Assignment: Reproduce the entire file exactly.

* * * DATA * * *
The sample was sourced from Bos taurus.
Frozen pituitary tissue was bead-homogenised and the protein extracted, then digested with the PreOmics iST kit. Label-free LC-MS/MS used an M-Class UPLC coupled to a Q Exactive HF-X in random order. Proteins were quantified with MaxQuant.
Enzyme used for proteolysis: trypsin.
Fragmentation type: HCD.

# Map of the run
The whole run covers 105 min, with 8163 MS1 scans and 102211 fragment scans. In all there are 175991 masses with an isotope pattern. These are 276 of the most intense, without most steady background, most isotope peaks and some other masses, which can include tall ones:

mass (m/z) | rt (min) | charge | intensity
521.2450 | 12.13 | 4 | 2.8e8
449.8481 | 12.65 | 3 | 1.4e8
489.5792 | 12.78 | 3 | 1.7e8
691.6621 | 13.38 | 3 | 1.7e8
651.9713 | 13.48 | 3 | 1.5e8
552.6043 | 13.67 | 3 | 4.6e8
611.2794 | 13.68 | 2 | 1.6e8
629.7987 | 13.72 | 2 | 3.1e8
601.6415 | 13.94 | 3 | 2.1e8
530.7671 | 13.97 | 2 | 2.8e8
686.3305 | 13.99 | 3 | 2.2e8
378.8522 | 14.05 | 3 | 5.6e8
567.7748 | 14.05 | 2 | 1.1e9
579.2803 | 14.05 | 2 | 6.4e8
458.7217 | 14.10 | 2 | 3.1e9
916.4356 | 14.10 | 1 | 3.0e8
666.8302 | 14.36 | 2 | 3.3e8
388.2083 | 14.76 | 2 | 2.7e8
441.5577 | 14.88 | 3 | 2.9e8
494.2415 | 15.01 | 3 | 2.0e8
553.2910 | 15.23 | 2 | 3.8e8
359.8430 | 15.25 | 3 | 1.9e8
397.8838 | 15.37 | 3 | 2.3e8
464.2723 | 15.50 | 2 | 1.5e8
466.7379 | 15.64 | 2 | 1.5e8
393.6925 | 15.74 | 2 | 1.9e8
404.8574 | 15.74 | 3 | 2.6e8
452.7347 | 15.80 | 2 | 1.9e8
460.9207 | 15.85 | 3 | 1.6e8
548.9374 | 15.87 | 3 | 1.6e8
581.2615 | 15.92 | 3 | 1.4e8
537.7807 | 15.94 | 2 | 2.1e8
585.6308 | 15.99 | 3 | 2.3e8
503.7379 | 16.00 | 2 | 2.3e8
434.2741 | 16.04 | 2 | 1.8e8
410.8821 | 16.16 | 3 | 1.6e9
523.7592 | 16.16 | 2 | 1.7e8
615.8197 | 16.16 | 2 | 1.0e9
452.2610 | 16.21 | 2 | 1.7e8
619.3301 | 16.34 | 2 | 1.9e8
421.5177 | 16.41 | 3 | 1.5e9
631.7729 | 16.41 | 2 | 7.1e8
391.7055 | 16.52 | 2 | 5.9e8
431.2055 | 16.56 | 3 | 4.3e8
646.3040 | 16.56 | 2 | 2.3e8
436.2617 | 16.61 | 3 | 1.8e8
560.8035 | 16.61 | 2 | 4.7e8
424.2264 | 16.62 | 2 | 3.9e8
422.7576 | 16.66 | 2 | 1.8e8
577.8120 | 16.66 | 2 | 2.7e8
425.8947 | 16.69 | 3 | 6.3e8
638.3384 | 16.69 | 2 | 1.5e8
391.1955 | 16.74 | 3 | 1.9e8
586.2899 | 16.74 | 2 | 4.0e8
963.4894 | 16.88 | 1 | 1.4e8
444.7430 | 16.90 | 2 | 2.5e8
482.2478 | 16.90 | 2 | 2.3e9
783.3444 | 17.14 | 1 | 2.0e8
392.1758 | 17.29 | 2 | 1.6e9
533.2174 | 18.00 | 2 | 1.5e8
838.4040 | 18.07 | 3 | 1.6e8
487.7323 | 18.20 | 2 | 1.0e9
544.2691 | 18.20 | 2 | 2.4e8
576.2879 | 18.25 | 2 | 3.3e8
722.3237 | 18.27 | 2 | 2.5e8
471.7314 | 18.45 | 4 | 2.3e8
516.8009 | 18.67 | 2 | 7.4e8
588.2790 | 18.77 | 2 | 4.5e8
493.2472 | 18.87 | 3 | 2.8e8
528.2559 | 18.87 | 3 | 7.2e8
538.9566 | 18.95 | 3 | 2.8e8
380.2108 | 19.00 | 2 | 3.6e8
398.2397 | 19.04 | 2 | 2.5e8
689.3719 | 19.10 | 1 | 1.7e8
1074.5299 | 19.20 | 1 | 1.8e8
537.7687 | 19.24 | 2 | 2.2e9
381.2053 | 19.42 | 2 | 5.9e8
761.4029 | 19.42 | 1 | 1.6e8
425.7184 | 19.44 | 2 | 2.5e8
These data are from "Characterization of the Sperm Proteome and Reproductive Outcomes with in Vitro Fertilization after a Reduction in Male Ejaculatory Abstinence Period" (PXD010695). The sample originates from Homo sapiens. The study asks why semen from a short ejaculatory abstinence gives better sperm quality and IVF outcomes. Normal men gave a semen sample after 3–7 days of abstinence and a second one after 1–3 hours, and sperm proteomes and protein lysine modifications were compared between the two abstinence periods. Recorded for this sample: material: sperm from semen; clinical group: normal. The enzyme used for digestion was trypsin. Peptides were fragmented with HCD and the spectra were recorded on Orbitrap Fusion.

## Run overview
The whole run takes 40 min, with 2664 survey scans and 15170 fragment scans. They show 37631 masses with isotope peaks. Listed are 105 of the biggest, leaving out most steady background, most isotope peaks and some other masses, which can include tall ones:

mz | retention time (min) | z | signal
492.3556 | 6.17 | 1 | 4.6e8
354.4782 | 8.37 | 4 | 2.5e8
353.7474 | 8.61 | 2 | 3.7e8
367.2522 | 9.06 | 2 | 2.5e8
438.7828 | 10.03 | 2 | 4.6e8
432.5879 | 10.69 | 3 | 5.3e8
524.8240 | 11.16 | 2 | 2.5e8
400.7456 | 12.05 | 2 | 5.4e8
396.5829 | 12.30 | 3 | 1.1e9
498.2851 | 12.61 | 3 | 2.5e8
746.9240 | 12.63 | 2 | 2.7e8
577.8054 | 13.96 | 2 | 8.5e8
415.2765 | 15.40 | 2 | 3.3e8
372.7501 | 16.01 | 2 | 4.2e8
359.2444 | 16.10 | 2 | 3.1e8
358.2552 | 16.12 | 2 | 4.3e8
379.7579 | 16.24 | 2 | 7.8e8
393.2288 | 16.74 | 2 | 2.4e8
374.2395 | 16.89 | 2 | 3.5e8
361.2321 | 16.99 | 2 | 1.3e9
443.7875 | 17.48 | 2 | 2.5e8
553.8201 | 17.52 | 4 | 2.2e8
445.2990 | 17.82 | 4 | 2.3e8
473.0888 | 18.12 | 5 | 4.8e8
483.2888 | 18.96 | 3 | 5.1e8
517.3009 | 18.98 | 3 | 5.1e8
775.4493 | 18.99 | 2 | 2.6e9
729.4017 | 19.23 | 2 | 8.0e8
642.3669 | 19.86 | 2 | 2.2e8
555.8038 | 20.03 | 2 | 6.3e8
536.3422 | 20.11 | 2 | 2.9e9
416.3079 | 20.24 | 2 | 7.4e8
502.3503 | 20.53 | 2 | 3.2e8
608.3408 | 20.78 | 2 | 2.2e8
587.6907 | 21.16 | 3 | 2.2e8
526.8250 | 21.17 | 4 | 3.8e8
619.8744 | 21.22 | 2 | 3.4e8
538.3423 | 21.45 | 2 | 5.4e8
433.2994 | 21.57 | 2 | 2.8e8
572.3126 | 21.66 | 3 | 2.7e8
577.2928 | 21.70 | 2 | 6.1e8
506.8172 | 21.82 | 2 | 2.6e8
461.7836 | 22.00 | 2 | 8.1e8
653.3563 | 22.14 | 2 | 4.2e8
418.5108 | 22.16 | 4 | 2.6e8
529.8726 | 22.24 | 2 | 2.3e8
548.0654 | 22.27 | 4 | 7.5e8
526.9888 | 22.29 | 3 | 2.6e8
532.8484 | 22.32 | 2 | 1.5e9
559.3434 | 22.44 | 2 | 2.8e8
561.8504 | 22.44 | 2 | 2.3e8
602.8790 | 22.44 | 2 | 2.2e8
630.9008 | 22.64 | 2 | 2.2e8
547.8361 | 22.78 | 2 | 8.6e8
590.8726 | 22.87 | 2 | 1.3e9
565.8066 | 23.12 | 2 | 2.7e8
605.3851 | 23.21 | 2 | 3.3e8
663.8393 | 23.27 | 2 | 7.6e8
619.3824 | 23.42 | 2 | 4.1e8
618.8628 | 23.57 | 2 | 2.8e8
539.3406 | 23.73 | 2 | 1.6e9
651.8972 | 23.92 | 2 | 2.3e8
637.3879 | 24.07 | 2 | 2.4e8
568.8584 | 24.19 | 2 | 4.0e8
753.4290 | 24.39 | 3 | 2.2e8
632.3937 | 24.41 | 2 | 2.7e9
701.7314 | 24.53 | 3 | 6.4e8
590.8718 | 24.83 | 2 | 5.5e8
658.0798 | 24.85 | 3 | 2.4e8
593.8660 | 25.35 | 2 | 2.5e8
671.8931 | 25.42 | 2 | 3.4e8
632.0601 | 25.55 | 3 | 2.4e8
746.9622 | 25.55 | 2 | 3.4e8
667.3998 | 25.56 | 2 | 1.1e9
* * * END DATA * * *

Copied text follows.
The sample was sourced from Bos taurus.
Frozen pituitary tissue was bead-homogenised and the protein extracted, then digested with the PreOmics iST kit. Label-free LC-MS/MS used an M-Class UPLC coupled to a Q Exactive HF-X in random order. Proteins were quantified with MaxQuant.
Enzyme used for proteolysis: trypsin.
Fragmentation type: HCD.

# Map of the run
The whole run covers 105 min, with 8163 MS1 scans and 102211 fragment scans. In all there are 175991 masses with an isotope pattern. These are 276 of the most intense, without most steady background, most isotope peaks and some other masses, which can include tall ones:

mass (m/z) | rt (min) | charge | intensity
521.2450 | 12.13 | 4 | 2.8e8
449.8481 | 12.65 | 3 | 1.4e8
489.5792 | 12.78 | 3 | 1.7e8
691.6621 | 13.38 | 3 | 1.7e8
651.9713 | 13.48 | 3 | 1.5e8
552.6043 | 13.67 | 3 | 4.6e8
611.2794 | 13.68 | 2 | 1.6e8
629.7987 | 13.72 | 2 | 3.1e8
601.6415 | 13.94 | 3 | 2.1e8
530.7671 | 13.97 | 2 | 2.8e8
686.3305 | 13.99 | 3 | 2.2e8
378.8522 | 14.05 | 3 | 5.6e8
567.7748 | 14.05 | 2 | 1.1e9
579.2803 | 14.05 | 2 | 6.4e8
458.7217 | 14.10 | 2 | 3.1e9
916.4356 | 14.10 | 1 | 3.0e8
666.8302 | 14.36 | 2 | 3.3e8
388.2083 | 14.76 | 2 | 2.7e8
441.5577 | 14.88 | 3 | 2.9e8
494.2415 | 15.01 | 3 | 2.0e8
553.2910 | 15.23 | 2 | 3.8e8
359.8430 | 15.25 | 3 | 1.9e8
397.8838 | 15.37 | 3 | 2.3e8
464.2723 | 15.50 | 2 | 1.5e8
466.7379 | 15.64 | 2 | 1.5e8
393.6925 | 15.74 | 2 | 1.9e8
404.8574 | 15.74 | 3 | 2.6e8
452.7347 | 15.80 | 2 | 1.9e8
460.9207 | 15.85 | 3 | 1.6e8
548.9374 | 15.87 | 3 | 1.6e8
581.2615 | 15.92 | 3 | 1.4e8
537.7807 | 15.94 | 2 | 2.1e8
585.6308 | 15.99 | 3 | 2.3e8
503.7379 | 16.00 | 2 | 2.3e8
434.2741 | 16.04 | 2 | 1.8e8
410.8821 | 16.16 | 3 | 1.6e9
523.7592 | 16.16 | 2 | 1.7e8
615.8197 | 16.16 | 2 | 1.0e9
452.2610 | 16.21 | 2 | 1.7e8
619.3301 | 16.34 | 2 | 1.9e8
421.5177 | 16.41 | 3 | 1.5e9
631.7729 | 16.41 | 2 | 7.1e8
391.7055 | 16.52 | 2 | 5.9e8
431.2055 | 16.56 | 3 | 4.3e8
646.3040 | 16.56 | 2 | 2.3e8
436.2617 | 16.61 | 3 | 1.8e8
560.8035 | 16.61 | 2 | 4.7e8
424.2264 | 16.62 | 2 | 3.9e8
422.7576 | 16.66 | 2 | 1.8e8
577.8120 | 16.66 | 2 | 2.7e8
425.8947 | 16.69 | 3 | 6.3e8
638.3384 | 16.69 | 2 | 1.5e8
391.1955 | 16.74 | 3 | 1.9e8
586.2899 | 16.74 | 2 | 4.0e8
963.4894 | 16.88 | 1 | 1.4e8
444.7430 | 16.90 | 2 | 2.5e8
482.2478 | 16.90 | 2 | 2.3e9
783.3444 | 17.14 | 1 | 2.0e8
392.1758 | 17.29 | 2 | 1.6e9
533.2174 | 18.00 | 2 | 1.5e8
838.4040 | 18.07 | 3 | 1.6e8
487.7323 | 18.20 | 2 | 1.0e9
544.2691 | 18.20 | 2 | 2.4e8
576.2879 | 18.25 | 2 | 3.3e8
722.3237 | 18.27 | 2 | 2.5e8
471.7314 | 18.45 | 4 | 2.3e8
516.8009 | 18.67 | 2 | 7.4e8
588.2790 | 18.77 | 2 | 4.5e8
493.2472 | 18.87 | 3 | 2.8e8
528.2559 | 18.87 | 3 | 7.2e8
538.9566 | 18.95 | 3 | 2.8e8
380.2108 | 19.00 | 2 | 3.6e8
398.2397 | 19.04 | 2 | 2.5e8
689.3719 | 19.10 | 1 | 1.7e8
1074.5299 | 19.20 | 1 | 1.8e8
537.7687 | 19.24 | 2 | 2.2e9
381.2053 | 19.42 | 2 | 5.9e8
761.4029 | 19.42 | 1 | 1.6e8
425.7184 | 19.44 | 2 | 2.5e8
These data are from "Characterization of the Sperm Proteome and Reproductive Outcomes with in Vitro Fertilization after a Reduction in Male Ejaculatory Abstinence Period" (PXD010695). The sample originates from Homo sapiens. The study asks why semen from a short ejaculatory abstinence gives better sperm quality and IVF outcomes. Normal men gave a semen sample after 3–7 days of abstinence and a second one after 1–3 hours, and sperm proteomes and protein lysine modifications were compared between the two abstinence periods. Recorded for this sample: material: sperm from semen; clinical group: normal. The enzyme used for digestion was trypsin. Peptides were fragmented with HCD and the spectra were recorded on Orbitrap Fusion.

## Run overview
The whole run takes 40 min, with 2664 survey scans and 15170 fragment scans. They show 37631 masses with isotope peaks. Listed are 105 of the biggest, leaving out most steady background, most isotope peaks and some other masses, which can include tall ones:

mz | retention time (min) | z | signal
492.3556 | 6.17 | 1 | 4.6e8
354.4782 | 8.37 | 4 | 2.5e8
353.7474 | 8.61 | 2 | 3.7e8
367.2522 | 9.06 | 2 | 2.5e8
438.7828 | 10.03 | 2 | 4.6e8
432.5879 | 10.69 | 3 | 5.3e8
524.8240 | 11.16 | 2 | 2.5e8
400.7456 | 12.05 | 2 | 5.4e8
396.5829 | 12.30 | 3 | 1.1e9
498.2851 | 12.61 | 3 | 2.5e8
746.9240 | 12.63 | 2 | 2.7e8
577.8054 | 13.96 | 2 | 8.5e8
415.2765 | 15.40 | 2 | 3.3e8
372.7501 | 16.01 | 2 | 4.2e8
359.2444 | 16.10 | 2 | 3.1e8
358.2552 | 16.12 | 2 | 4.3e8
379.7579 | 16.24 | 2 | 7.8e8
393.2288 | 16.74 | 2 | 2.4e8
374.2395 | 16.89 | 2 | 3.5e8
361.2321 | 16.99 | 2 | 1.3e9
443.7875 | 17.48 | 2 | 2.5e8
553.8201 | 17.52 | 4 | 2.2e8
445.2990 | 17.82 | 4 | 2.3e8
473.0888 | 18.12 | 5 | 4.8e8
483.2888 | 18.96 | 3 | 5.1e8
517.3009 | 18.98 | 3 | 5.1e8
775.4493 | 18.99 | 2 | 2.6e9
729.4017 | 19.23 | 2 | 8.0e8
642.3669 | 19.86 | 2 | 2.2e8
555.8038 | 20.03 | 2 | 6.3e8
536.3422 | 20.11 | 2 | 2.9e9
416.3079 | 20.24 | 2 | 7.4e8
502.3503 | 20.53 | 2 | 3.2e8
608.3408 | 20.78 | 2 | 2.2e8
587.6907 | 21.16 | 3 | 2.2e8
526.8250 | 21.17 | 4 | 3.8e8
619.8744 | 21.22 | 2 | 3.4e8
538.3423 | 21.45 | 2 | 5.4e8
433.2994 | 21.57 | 2 | 2.8e8
572.3126 | 21.66 | 3 | 2.7e8
577.2928 | 21.70 | 2 | 6.1e8
506.8172 | 21.82 | 2 | 2.6e8
461.7836 | 22.00 | 2 | 8.1e8
653.3563 | 22.14 | 2 | 4.2e8
418.5108 | 22.16 | 4 | 2.6e8
529.8726 | 22.24 | 2 | 2.3e8
548.0654 | 22.27 | 4 | 7.5e8
526.9888 | 22.29 | 3 | 2.6e8
532.8484 | 22.32 | 2 | 1.5e9
559.3434 | 22.44 | 2 | 2.8e8
561.8504 | 22.44 | 2 | 2.3e8
602.8790 | 22.44 | 2 | 2.2e8
630.9008 | 22.64 | 2 | 2.2e8
547.8361 | 22.78 | 2 | 8.6e8
590.8726 | 22.87 | 2 | 1.3e9
565.8066 | 23.12 | 2 | 2.7e8
605.3851 | 23.21 | 2 | 3.3e8
663.8393 | 23.27 | 2 | 7.6e8
619.3824 | 23.42 | 2 | 4.1e8
618.8628 | 23.57 | 2 | 2.8e8
539.3406 | 23.73 | 2 | 1.6e9
651.8972 | 23.92 | 2 | 2.3e8
637.3879 | 24.07 | 2 | 2.4e8
568.8584 | 24.19 | 2 | 4.0e8
753.4290 | 24.39 | 3 | 2.2e8
632.3937 | 24.41 | 2 | 2.7e9
701.7314 | 24.53 | 3 | 6.4e8
590.8718 | 24.83 | 2 | 5.5e8
658.0798 | 24.85 | 3 | 2.4e8
593.8660 | 25.35 | 2 | 2.5e8
671.8931 | 25.42 | 2 | 3.4e8
632.0601 | 25.55 | 3 | 2.4e8
746.9622 | 25.55 | 2 | 3.4e8
667.3998 | 25.56 | 2 | 1.1e9